A New York Times article this last weekend described a novel use of freedom of information law. The new owners of CourseRank.com (a course information website for college students like ratemyprofessors.com), requested aggregate grade data by course and professor from some 533 colleges nationwide, including Florida Atlantic University, Florida Gulf Coast University, and the University of Florida. (Nova Southeastern University is included on the website, but does not seem to include grade distributions, which makes sense since it is not subject to Florida open-government law.)
Lisa A. Phillips, the author of the New York Times story and a SUNY New Paltz journalism professor, has ethical qualms about the impact this will have on grade inflation. She quotes experts who say both that it will contribute to grade inflation, by directing students to classes and professors with “better” grade distributions, and discourage it, but revealing which professors grade too leniently.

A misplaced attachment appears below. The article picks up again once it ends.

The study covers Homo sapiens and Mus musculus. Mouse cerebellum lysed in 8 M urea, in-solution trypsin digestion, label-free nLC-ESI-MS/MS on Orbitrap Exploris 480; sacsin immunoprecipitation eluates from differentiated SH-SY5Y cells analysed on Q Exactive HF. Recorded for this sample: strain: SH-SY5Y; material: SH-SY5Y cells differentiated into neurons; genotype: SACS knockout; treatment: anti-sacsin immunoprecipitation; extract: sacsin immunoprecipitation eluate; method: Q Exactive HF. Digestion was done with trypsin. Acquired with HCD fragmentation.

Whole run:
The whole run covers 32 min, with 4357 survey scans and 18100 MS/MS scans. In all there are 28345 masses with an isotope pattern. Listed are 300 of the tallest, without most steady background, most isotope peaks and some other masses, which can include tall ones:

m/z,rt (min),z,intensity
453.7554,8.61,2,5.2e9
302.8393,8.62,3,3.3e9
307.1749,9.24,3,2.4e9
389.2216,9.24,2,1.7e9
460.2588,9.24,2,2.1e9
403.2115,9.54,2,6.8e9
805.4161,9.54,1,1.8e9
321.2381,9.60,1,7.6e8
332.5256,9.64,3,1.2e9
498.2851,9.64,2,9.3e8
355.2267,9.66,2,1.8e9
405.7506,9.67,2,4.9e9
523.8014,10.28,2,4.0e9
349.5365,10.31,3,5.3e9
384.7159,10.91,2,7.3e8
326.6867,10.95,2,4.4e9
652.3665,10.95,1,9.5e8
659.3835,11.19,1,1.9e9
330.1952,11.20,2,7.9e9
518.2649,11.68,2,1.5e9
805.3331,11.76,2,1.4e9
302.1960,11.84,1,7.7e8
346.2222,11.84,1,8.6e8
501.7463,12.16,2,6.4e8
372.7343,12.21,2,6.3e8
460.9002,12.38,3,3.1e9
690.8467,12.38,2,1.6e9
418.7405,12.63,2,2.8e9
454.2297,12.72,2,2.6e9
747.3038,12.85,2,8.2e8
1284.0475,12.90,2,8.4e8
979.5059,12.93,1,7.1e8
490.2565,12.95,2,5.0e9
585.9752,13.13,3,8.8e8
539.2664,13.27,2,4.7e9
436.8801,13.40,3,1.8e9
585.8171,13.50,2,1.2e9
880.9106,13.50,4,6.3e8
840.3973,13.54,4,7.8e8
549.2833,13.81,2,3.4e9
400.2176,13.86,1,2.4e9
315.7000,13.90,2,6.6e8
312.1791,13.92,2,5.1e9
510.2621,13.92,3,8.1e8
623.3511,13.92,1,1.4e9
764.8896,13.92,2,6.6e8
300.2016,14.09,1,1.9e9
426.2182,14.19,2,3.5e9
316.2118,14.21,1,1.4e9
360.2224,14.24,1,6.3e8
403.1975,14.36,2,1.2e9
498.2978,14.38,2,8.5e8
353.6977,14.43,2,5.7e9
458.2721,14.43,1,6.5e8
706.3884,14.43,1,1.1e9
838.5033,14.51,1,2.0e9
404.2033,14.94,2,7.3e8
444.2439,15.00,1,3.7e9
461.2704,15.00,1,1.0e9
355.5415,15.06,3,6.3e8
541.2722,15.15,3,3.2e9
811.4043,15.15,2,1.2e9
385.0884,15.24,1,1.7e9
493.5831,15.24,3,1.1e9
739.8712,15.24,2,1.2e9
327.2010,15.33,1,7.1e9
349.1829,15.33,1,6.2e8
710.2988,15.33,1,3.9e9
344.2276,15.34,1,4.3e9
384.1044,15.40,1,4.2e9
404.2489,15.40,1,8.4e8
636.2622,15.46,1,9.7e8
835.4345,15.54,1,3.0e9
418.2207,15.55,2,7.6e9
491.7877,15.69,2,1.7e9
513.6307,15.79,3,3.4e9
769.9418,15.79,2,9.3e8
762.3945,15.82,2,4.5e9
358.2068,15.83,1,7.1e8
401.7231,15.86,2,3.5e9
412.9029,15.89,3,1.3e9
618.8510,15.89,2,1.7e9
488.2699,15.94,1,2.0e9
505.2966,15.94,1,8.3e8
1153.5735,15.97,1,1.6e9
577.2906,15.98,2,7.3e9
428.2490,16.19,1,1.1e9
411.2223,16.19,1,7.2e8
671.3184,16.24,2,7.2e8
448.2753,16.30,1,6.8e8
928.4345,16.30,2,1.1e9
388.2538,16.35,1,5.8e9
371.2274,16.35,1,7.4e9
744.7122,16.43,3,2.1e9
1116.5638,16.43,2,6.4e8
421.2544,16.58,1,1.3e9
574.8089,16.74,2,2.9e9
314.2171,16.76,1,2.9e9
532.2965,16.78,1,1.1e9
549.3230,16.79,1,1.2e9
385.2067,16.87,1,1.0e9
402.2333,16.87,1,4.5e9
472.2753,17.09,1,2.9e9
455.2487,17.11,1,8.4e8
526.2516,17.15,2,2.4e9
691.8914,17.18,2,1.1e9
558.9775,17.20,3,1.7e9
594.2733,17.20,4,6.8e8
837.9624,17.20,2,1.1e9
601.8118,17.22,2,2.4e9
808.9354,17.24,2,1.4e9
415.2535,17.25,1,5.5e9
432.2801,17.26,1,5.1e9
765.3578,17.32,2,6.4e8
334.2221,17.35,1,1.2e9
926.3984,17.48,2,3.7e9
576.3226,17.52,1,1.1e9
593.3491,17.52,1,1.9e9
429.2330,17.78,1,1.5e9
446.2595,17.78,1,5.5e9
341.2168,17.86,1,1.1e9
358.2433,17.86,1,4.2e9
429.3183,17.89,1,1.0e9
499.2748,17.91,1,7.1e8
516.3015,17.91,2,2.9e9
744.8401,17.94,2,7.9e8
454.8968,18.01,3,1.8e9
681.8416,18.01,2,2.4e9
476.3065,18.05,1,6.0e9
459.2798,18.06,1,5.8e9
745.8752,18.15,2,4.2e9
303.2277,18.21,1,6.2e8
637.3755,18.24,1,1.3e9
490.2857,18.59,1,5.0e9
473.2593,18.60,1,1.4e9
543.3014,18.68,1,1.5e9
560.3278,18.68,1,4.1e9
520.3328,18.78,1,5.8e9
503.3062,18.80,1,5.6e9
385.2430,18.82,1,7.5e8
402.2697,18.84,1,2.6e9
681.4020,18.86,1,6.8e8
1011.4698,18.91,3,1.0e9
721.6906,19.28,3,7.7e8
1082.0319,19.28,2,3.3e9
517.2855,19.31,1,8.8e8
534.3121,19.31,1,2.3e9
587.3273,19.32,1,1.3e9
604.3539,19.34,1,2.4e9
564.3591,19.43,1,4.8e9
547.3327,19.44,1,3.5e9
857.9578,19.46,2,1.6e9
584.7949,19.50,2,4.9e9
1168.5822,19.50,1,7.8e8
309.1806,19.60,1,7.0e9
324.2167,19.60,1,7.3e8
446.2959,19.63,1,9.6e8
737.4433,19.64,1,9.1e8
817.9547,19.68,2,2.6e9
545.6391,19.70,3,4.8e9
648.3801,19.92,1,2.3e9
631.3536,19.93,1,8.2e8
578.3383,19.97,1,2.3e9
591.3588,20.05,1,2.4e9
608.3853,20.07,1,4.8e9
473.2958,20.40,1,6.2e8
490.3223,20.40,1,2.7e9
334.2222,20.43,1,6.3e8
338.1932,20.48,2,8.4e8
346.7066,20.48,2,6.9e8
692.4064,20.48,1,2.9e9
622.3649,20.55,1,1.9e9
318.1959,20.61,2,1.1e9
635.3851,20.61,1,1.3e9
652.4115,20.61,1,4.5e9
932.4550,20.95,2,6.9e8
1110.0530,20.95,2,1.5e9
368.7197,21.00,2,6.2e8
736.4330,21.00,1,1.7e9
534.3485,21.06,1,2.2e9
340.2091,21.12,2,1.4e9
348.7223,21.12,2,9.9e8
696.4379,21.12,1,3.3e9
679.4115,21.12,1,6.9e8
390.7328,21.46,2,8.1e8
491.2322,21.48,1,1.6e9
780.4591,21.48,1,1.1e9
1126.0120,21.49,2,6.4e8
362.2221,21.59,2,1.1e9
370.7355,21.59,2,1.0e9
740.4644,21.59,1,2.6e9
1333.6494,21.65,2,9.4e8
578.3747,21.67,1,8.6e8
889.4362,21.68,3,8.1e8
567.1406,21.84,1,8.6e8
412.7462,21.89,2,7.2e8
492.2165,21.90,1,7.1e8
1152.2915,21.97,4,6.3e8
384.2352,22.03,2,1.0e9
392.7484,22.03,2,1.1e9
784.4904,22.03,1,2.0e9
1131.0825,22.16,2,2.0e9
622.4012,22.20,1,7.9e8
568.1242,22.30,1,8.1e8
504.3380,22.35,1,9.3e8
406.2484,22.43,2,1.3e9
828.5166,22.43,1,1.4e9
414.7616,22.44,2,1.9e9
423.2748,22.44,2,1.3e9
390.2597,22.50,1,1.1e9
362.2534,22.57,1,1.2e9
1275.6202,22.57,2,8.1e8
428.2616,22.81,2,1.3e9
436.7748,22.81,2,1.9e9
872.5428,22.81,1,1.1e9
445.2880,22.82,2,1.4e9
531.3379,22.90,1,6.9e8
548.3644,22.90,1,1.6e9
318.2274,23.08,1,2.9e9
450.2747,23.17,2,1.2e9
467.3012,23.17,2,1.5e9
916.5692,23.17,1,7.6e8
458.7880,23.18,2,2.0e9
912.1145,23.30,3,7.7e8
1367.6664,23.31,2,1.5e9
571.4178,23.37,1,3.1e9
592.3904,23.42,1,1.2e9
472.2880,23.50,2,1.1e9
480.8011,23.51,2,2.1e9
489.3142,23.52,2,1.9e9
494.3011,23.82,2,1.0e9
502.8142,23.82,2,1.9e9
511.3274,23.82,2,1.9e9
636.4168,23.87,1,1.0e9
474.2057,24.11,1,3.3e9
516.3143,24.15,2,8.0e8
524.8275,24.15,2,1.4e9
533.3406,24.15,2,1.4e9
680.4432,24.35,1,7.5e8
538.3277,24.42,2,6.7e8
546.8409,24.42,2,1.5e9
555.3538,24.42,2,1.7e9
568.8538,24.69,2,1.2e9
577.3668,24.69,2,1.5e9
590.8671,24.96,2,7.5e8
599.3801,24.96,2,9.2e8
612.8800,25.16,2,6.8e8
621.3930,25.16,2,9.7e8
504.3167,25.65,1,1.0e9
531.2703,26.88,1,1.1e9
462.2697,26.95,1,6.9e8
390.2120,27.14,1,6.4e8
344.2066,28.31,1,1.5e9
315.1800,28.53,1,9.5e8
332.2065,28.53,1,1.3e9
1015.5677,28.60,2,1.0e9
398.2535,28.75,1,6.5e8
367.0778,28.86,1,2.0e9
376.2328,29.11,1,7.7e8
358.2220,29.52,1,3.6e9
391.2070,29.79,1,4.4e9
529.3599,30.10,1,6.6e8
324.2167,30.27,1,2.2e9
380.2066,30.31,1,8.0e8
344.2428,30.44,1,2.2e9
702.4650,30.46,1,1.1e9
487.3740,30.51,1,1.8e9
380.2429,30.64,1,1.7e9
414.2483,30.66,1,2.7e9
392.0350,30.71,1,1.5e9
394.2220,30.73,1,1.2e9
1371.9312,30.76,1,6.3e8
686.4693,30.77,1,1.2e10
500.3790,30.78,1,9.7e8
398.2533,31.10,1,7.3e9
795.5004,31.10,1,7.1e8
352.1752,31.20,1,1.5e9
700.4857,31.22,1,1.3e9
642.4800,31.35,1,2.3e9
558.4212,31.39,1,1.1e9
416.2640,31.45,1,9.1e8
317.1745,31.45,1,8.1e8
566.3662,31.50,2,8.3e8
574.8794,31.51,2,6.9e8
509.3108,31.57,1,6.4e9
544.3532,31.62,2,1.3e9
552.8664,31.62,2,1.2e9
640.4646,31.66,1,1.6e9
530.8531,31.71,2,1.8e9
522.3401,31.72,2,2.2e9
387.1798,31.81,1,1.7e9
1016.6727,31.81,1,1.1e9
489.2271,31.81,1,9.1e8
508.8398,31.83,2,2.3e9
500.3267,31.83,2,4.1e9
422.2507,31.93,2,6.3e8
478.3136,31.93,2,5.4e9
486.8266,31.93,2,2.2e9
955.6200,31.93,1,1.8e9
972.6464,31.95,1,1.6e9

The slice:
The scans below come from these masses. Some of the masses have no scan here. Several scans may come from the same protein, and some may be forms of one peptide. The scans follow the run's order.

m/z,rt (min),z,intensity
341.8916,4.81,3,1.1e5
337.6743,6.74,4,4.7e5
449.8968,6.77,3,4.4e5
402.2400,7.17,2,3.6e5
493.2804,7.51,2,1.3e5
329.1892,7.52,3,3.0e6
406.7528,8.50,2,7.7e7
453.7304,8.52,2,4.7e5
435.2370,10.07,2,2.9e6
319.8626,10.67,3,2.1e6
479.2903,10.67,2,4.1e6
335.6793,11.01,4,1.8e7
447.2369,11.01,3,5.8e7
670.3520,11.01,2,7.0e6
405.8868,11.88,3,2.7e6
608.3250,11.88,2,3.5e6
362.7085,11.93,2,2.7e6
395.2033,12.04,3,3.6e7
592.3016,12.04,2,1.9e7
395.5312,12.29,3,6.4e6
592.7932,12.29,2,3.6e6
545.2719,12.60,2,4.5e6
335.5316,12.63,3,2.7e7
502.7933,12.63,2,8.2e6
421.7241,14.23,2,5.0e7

But what I (and my most excellent colleague Becka Rich, who brought this to my attention) think is more interesting are the implications of this.
First, there are the ethical issues, some of which are raised above. Second, there is the conflict with FERPA. The second question Becka asked me was, “Could this happen in Florida?” We now know that the answer is “Yes.”
This type of open-records request can be used in public-policy research: see Richard J. Peltz, From the Ivory Tower to the Glass House: Access to “De-Identified” Public University Admission Records to Study Affirmative Action, 25 Harv. BlackLetter L.J. 181 (2009). It has also been used by mainstream journalists, as with a recent Chicago Tribune series on politically preferential admissions at the University of Illinois, Urbana-Champaign (see all Chicago Tribume articles about the University of Illinois, Urbana-Champaign).